Gassho, Jundo

  13. #13

    Re: Despair

    Stephanie,

    I don't really know you, as I'm pretty new here, but I'd like to offer you some advice because I think it might be useful to you. I hope that isn't too presumptuous. If what I say doesn't speak to you, you can pass it by.

    I'm sorry you're depressed and despairing. It really sucks. I've done some of that myself (though it's been some years) and I know how crushing it can be. One big problem about it for me was that when I was in it, I was totally in it -- I couldn't really see how things would ever be different. I think that what Will said about faith, and what Jundo said about trust, are essential. I highly doubt that faith/trust will get you out of this funk -- that it will actually answer your problems -- but if you can hold to it, it can keep you going until you do the work you need to to get yourself out. So why should you believe in it -- that is, believe that you should trust, that you should have faith? One good reason is that there are a bunch of people here telling you that they've been in depression and despair and found a way out. That should mean something. Try to hold onto it.

    So what is the answer, the thing that will get you out? I can't say. Depression is different for everyone, the reasons one suffers from it are different, the solutions are different. But there are some steps you can take that seem to work for a lot of people.

    One thing that could help is doing a lot of work to figure out what the root of the problem is -- even if you already think you know what it is. You say that

    Quote Originally Posted by Stephanie
    I have been hungry for meaning for as long as I remember. Even when I was a small child.
    and it probably looks like your inability to sate this hunger to your satisfaction is the cause of your problem. Please consider the possibility that you don't know what the cause is, and that your failure to answer these questions about meaning to your own satisfaction is a symptom of your depression and not its cause. I don't know you, and I don't know that this is what's going on with you, but you should be open to the possibility. If, at the times you're most depressed, your mind is filled with these questions, it might mean that these questions are relevant to your problem -- or it might mean that they're what you throw into view to avoid looking at what's really relevant to your problem.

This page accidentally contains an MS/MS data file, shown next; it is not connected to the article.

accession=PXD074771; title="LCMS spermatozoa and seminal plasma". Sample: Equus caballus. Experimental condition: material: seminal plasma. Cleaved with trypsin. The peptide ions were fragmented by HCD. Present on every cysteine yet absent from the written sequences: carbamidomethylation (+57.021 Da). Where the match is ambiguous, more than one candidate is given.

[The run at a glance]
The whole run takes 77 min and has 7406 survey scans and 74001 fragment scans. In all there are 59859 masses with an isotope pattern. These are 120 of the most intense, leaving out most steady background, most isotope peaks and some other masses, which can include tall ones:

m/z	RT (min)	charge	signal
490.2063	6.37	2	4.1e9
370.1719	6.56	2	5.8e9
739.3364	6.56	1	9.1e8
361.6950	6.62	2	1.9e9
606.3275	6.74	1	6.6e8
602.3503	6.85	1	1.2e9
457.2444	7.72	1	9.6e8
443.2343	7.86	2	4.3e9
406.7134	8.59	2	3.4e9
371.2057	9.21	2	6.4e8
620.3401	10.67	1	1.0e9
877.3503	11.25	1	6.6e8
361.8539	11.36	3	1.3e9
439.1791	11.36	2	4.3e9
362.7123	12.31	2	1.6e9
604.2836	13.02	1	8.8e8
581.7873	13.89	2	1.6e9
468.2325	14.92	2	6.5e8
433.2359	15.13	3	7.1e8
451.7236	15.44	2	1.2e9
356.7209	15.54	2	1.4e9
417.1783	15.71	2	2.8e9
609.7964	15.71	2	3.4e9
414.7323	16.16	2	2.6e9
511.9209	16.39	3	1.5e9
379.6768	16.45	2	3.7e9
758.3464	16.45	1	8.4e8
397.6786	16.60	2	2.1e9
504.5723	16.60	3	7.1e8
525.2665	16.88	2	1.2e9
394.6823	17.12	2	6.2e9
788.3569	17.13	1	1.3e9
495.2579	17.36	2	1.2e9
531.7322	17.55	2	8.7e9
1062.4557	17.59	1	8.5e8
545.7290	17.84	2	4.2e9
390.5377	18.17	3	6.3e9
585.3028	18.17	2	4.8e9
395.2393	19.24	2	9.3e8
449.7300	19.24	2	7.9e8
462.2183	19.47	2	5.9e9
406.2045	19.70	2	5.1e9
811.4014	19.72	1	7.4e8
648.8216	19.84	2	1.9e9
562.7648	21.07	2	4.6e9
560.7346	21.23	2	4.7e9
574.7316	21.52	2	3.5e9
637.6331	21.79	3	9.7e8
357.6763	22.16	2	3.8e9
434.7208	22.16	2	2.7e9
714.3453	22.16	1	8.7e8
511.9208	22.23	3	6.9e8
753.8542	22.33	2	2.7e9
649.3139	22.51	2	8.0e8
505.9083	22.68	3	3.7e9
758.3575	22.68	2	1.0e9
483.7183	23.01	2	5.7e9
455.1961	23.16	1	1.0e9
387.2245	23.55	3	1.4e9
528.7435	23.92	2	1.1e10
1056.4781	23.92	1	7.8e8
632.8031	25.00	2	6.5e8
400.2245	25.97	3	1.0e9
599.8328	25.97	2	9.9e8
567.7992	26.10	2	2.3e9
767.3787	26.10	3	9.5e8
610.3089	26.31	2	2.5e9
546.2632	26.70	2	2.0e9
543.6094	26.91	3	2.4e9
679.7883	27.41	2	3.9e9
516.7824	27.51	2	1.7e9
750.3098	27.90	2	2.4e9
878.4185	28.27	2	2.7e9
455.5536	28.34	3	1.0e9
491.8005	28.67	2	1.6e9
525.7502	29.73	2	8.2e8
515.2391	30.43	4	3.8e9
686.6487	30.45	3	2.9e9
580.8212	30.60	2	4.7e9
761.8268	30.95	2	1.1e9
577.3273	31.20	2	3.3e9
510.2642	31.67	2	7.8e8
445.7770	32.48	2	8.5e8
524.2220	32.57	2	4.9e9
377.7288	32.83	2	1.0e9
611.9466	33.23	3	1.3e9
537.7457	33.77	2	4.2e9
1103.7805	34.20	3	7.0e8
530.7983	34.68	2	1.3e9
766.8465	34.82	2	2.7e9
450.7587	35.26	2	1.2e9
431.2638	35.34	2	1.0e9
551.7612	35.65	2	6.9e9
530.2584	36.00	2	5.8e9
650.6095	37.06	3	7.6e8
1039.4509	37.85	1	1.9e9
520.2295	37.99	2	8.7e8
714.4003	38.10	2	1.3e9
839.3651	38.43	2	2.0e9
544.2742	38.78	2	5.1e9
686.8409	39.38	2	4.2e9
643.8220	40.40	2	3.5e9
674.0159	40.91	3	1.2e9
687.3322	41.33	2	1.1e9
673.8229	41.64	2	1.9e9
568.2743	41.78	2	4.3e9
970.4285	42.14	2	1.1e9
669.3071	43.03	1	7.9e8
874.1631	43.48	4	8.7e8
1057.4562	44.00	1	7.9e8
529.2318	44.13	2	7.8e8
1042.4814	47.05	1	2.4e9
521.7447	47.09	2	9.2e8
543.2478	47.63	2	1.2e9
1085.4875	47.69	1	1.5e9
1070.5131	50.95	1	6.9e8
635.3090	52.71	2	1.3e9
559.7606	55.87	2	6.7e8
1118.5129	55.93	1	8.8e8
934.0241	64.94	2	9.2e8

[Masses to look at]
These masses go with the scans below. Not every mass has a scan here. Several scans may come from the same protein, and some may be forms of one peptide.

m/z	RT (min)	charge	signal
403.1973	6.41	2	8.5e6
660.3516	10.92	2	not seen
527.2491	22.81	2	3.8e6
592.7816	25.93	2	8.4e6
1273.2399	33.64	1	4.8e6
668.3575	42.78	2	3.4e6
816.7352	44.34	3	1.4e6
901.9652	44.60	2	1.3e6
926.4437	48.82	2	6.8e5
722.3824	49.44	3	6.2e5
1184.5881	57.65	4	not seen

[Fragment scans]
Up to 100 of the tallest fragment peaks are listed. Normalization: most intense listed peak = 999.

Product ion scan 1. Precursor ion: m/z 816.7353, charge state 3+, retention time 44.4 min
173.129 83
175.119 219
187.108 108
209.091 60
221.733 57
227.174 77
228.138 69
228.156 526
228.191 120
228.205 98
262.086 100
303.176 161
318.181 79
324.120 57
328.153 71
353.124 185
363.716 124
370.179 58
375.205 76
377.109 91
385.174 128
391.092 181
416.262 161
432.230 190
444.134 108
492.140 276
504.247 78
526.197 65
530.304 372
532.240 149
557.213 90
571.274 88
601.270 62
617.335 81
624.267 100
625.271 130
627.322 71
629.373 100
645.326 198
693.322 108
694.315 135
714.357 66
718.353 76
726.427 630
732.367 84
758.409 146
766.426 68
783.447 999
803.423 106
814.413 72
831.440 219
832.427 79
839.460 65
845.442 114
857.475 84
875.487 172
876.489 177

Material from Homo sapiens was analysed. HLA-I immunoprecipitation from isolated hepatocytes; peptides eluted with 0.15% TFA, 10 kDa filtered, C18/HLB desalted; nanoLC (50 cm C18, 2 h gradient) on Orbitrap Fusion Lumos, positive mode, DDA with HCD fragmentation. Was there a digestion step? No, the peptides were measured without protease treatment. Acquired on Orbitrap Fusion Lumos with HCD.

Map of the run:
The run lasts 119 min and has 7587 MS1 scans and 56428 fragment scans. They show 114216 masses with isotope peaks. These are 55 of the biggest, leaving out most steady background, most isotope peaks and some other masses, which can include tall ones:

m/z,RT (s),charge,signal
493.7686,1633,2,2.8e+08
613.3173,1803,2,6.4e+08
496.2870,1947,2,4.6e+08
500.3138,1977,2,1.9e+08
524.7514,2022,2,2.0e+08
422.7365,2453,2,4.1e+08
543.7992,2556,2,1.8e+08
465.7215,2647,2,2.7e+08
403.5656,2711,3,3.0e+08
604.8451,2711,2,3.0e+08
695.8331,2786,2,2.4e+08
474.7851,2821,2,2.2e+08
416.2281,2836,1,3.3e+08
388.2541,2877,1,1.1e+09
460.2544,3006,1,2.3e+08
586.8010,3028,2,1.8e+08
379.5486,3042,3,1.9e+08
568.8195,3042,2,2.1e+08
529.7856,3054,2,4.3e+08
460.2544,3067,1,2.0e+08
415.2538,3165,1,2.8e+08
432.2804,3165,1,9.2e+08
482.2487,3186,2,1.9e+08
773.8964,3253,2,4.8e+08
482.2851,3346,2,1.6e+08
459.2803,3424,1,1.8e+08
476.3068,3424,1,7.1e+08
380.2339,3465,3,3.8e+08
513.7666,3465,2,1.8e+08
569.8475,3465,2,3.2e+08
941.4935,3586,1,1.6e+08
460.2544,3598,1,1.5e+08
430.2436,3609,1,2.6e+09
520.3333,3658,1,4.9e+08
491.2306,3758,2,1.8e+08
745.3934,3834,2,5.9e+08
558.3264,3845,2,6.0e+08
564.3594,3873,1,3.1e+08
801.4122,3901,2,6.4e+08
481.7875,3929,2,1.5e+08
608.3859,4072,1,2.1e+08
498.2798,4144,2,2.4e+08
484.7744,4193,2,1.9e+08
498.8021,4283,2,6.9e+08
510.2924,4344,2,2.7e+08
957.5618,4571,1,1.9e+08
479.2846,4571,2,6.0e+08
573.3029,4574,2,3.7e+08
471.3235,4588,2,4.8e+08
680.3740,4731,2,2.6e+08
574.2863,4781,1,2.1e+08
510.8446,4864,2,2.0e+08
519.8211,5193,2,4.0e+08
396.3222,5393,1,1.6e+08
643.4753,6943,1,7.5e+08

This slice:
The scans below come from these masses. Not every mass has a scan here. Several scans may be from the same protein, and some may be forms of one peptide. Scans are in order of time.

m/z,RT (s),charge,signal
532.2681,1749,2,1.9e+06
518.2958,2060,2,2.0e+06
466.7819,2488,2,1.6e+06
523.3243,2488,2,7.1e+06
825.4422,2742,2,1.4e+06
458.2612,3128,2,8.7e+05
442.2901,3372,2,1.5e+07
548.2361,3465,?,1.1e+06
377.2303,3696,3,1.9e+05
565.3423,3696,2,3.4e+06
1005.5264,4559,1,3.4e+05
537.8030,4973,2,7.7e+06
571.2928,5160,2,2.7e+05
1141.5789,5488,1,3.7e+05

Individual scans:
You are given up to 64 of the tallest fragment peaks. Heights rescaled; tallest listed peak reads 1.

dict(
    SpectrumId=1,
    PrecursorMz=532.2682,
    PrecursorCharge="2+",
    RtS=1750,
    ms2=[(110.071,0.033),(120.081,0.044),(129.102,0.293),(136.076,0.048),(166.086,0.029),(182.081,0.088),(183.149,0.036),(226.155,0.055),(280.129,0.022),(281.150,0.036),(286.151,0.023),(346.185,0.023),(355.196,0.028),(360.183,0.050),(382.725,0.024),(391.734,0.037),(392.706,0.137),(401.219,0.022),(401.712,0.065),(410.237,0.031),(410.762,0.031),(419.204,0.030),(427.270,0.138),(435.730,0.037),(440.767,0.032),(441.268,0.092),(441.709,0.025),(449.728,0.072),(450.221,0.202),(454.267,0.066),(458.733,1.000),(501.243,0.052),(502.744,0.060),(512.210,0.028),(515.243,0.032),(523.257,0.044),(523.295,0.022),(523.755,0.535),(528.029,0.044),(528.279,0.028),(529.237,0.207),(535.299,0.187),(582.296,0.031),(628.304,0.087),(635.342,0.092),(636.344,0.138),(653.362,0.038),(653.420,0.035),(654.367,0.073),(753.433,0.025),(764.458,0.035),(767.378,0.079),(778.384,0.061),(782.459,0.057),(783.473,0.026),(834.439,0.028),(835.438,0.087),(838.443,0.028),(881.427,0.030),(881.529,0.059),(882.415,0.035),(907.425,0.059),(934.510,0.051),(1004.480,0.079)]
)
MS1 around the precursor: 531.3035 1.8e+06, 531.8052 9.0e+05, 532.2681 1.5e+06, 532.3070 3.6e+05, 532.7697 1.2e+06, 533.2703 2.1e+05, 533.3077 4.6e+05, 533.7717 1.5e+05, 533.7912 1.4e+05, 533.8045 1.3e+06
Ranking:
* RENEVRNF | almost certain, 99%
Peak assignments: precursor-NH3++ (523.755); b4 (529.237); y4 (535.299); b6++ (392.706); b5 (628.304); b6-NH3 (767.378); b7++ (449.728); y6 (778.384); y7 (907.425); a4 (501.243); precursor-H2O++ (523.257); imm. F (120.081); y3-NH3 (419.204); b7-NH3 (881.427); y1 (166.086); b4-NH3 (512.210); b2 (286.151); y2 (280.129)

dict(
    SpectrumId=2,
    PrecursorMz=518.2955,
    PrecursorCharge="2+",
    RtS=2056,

When I was badly depressed, I cast my depression in very philosophical terms. I believed that I was depressed because I didn't have good answers to the philosophical problems that obsessed me -- that because I didn't have those answers, or feared nihilistic answers, I also didn't know whether or not life was worth living. After long and difficult examination through therapy and introspection, I came to believe that my depression actually stemmed from other sources: fears and anxieties I had been unable to face; character flaws I'd been unable to own up to; my tendency to put myself into situations that I found emotionally distressing (because I was so used to being depressed that I was 'addicted' to it, more comfortable with it than I was with being happy). When I worked on these things, the depression started to subside. And then I started being able to pursue good answers to some of my philosophical questions. It wasn't satisfactory answers to these deep and obsessing questions that cured my depression; it was the cessation of my depression that allowed me to find those satisfactory answers.